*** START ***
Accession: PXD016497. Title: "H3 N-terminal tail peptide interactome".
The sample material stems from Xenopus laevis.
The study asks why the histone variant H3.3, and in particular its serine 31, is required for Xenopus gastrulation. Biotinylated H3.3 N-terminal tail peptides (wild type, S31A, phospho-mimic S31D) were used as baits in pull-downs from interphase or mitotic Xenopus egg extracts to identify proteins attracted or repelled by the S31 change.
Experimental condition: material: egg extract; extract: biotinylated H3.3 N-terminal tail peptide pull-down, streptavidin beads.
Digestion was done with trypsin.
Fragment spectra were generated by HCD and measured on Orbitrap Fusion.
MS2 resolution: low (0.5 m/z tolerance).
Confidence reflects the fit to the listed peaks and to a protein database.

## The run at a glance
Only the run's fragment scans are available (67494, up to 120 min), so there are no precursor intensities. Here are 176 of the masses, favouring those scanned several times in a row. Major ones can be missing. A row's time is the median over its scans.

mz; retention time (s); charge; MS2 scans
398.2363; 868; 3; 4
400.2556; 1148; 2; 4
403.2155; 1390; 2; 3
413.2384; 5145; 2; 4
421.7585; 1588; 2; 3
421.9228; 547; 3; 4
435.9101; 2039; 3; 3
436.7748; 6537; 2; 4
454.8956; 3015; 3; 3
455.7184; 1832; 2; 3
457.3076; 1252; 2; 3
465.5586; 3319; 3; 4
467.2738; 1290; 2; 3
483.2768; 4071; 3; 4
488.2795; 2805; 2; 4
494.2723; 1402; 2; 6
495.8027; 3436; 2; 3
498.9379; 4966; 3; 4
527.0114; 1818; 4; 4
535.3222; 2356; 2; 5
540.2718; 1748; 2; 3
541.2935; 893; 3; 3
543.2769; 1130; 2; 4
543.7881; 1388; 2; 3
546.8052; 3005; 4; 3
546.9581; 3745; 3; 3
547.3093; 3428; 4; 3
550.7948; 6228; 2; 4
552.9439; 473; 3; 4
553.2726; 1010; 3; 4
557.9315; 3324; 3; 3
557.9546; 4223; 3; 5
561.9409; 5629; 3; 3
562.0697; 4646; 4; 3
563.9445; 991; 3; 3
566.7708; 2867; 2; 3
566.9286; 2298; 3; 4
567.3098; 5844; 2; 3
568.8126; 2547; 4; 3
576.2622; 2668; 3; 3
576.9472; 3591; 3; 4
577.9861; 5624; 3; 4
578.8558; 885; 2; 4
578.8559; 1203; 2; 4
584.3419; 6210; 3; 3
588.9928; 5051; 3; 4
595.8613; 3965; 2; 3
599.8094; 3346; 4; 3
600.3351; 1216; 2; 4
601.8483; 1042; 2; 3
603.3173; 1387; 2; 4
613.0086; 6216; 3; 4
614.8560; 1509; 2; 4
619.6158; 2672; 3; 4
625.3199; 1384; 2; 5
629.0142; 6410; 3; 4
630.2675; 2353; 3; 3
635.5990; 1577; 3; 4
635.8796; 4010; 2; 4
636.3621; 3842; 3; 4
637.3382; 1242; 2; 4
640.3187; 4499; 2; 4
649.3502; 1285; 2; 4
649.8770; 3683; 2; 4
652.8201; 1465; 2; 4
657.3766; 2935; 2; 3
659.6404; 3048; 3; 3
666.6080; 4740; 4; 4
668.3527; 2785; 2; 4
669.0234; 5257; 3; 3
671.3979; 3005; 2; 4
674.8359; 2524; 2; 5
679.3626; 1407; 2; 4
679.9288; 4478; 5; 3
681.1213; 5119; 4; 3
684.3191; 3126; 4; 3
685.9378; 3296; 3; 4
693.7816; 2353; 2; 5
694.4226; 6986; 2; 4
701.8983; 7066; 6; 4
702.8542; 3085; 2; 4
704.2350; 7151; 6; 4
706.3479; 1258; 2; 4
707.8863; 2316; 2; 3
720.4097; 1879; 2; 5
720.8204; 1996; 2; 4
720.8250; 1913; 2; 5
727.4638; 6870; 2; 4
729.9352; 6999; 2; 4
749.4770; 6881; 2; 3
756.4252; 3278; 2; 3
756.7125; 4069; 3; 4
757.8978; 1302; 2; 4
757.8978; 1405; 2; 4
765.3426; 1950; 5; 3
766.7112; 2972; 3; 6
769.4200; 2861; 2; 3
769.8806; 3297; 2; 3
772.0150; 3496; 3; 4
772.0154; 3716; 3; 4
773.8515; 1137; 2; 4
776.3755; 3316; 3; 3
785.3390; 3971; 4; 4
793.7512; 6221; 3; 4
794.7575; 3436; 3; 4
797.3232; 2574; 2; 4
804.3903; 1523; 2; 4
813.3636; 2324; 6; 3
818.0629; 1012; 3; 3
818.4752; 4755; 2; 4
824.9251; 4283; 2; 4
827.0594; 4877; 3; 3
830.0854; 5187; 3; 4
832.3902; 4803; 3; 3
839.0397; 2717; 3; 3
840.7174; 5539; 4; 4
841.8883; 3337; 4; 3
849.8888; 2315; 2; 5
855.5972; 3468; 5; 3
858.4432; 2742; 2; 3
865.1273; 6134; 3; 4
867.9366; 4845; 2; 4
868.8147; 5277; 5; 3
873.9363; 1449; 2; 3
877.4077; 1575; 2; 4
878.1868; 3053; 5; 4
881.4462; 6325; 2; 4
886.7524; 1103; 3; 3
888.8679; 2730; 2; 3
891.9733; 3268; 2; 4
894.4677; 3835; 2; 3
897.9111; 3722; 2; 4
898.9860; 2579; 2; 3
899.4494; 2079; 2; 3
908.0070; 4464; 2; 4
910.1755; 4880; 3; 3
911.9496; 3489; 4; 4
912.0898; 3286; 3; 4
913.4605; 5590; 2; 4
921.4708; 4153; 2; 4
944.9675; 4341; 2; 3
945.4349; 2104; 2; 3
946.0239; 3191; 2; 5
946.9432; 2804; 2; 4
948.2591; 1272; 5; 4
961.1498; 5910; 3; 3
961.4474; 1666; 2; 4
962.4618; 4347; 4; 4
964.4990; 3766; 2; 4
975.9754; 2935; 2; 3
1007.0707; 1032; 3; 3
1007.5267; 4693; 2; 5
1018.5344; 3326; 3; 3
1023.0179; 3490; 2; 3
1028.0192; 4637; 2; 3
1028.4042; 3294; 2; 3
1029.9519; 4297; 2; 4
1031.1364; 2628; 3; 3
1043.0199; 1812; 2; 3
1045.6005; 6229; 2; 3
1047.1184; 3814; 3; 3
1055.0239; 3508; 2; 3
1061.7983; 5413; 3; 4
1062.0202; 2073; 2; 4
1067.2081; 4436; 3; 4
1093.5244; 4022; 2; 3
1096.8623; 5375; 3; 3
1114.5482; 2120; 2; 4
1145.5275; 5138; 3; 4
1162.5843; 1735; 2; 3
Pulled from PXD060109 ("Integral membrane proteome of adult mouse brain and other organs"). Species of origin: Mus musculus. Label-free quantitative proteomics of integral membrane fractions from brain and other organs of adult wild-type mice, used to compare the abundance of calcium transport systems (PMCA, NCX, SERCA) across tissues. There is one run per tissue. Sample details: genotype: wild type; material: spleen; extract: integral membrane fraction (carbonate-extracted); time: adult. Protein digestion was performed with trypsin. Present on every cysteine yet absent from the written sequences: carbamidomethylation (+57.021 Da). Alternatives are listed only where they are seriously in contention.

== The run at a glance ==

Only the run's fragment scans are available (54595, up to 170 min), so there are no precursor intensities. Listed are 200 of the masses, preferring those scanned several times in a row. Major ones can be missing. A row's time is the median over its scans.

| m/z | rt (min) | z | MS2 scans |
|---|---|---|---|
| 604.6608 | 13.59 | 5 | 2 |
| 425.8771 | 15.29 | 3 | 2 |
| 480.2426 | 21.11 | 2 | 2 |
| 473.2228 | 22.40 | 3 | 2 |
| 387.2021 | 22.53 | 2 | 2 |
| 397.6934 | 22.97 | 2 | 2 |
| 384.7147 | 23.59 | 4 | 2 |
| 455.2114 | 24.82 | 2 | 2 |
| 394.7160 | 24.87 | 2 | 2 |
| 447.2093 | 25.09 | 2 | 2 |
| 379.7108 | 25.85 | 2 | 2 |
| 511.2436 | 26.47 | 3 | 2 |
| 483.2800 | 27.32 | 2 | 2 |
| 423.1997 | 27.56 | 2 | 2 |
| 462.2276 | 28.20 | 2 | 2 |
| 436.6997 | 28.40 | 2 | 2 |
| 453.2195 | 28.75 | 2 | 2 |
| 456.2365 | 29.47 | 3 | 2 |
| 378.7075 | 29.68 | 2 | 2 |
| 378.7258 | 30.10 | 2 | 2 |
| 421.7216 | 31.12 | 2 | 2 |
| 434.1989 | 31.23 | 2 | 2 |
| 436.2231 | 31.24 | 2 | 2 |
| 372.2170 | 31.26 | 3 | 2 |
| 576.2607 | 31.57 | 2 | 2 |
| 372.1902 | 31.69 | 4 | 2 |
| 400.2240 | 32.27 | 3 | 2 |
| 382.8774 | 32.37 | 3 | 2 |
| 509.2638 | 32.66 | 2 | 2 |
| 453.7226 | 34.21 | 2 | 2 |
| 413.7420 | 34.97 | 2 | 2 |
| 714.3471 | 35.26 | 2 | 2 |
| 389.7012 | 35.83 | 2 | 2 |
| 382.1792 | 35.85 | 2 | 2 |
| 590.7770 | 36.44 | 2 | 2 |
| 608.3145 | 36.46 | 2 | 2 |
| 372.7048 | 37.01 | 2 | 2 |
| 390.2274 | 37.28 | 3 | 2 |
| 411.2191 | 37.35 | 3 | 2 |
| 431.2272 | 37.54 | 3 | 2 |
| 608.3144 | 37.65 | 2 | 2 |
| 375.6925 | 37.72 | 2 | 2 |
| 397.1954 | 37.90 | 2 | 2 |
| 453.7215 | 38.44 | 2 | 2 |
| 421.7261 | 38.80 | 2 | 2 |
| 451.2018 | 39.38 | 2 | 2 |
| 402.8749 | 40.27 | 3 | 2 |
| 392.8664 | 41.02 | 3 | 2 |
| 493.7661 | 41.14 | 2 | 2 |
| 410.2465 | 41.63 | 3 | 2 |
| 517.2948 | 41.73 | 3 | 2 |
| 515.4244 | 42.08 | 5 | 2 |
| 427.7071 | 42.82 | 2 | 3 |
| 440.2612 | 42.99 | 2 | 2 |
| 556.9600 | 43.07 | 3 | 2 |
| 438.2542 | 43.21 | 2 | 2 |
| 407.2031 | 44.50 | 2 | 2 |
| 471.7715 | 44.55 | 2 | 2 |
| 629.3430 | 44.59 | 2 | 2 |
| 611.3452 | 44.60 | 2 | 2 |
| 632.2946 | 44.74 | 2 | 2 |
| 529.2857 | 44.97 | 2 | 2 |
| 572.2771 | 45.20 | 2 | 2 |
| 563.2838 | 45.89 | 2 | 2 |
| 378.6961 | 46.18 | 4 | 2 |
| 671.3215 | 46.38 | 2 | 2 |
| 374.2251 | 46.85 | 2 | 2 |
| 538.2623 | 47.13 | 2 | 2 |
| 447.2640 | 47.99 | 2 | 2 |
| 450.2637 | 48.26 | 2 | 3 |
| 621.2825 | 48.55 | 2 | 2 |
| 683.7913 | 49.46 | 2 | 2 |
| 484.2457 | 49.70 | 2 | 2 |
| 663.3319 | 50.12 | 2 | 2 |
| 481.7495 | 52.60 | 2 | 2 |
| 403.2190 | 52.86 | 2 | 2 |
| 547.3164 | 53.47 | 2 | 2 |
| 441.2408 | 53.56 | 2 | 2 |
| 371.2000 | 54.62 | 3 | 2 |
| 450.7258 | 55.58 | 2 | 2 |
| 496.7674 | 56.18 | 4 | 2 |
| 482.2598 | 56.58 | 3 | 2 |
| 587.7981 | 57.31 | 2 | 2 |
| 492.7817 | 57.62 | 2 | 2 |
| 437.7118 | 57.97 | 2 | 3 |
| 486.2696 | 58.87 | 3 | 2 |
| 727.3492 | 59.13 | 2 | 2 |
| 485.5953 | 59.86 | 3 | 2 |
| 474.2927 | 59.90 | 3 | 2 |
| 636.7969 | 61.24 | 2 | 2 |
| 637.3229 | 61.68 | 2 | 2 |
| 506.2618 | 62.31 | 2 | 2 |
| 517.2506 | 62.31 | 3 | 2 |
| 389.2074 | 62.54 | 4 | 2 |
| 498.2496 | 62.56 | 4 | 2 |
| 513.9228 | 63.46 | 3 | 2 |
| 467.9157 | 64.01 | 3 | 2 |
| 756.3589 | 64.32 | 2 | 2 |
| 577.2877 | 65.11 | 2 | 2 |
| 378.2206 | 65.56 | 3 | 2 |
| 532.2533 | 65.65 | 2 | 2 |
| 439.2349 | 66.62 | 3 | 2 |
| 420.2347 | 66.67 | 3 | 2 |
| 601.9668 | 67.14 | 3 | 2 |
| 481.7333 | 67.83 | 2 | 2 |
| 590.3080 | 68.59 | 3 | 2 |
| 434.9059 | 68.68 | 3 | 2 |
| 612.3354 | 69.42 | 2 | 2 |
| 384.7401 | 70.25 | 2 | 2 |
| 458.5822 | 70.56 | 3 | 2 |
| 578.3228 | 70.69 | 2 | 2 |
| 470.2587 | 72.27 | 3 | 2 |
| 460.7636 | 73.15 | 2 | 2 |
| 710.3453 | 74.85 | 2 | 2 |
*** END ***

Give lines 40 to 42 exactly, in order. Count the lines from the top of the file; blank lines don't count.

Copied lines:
552.9439; 473; 3; 4
553.2726; 1010; 3; 4
557.9315; 3324; 3; 3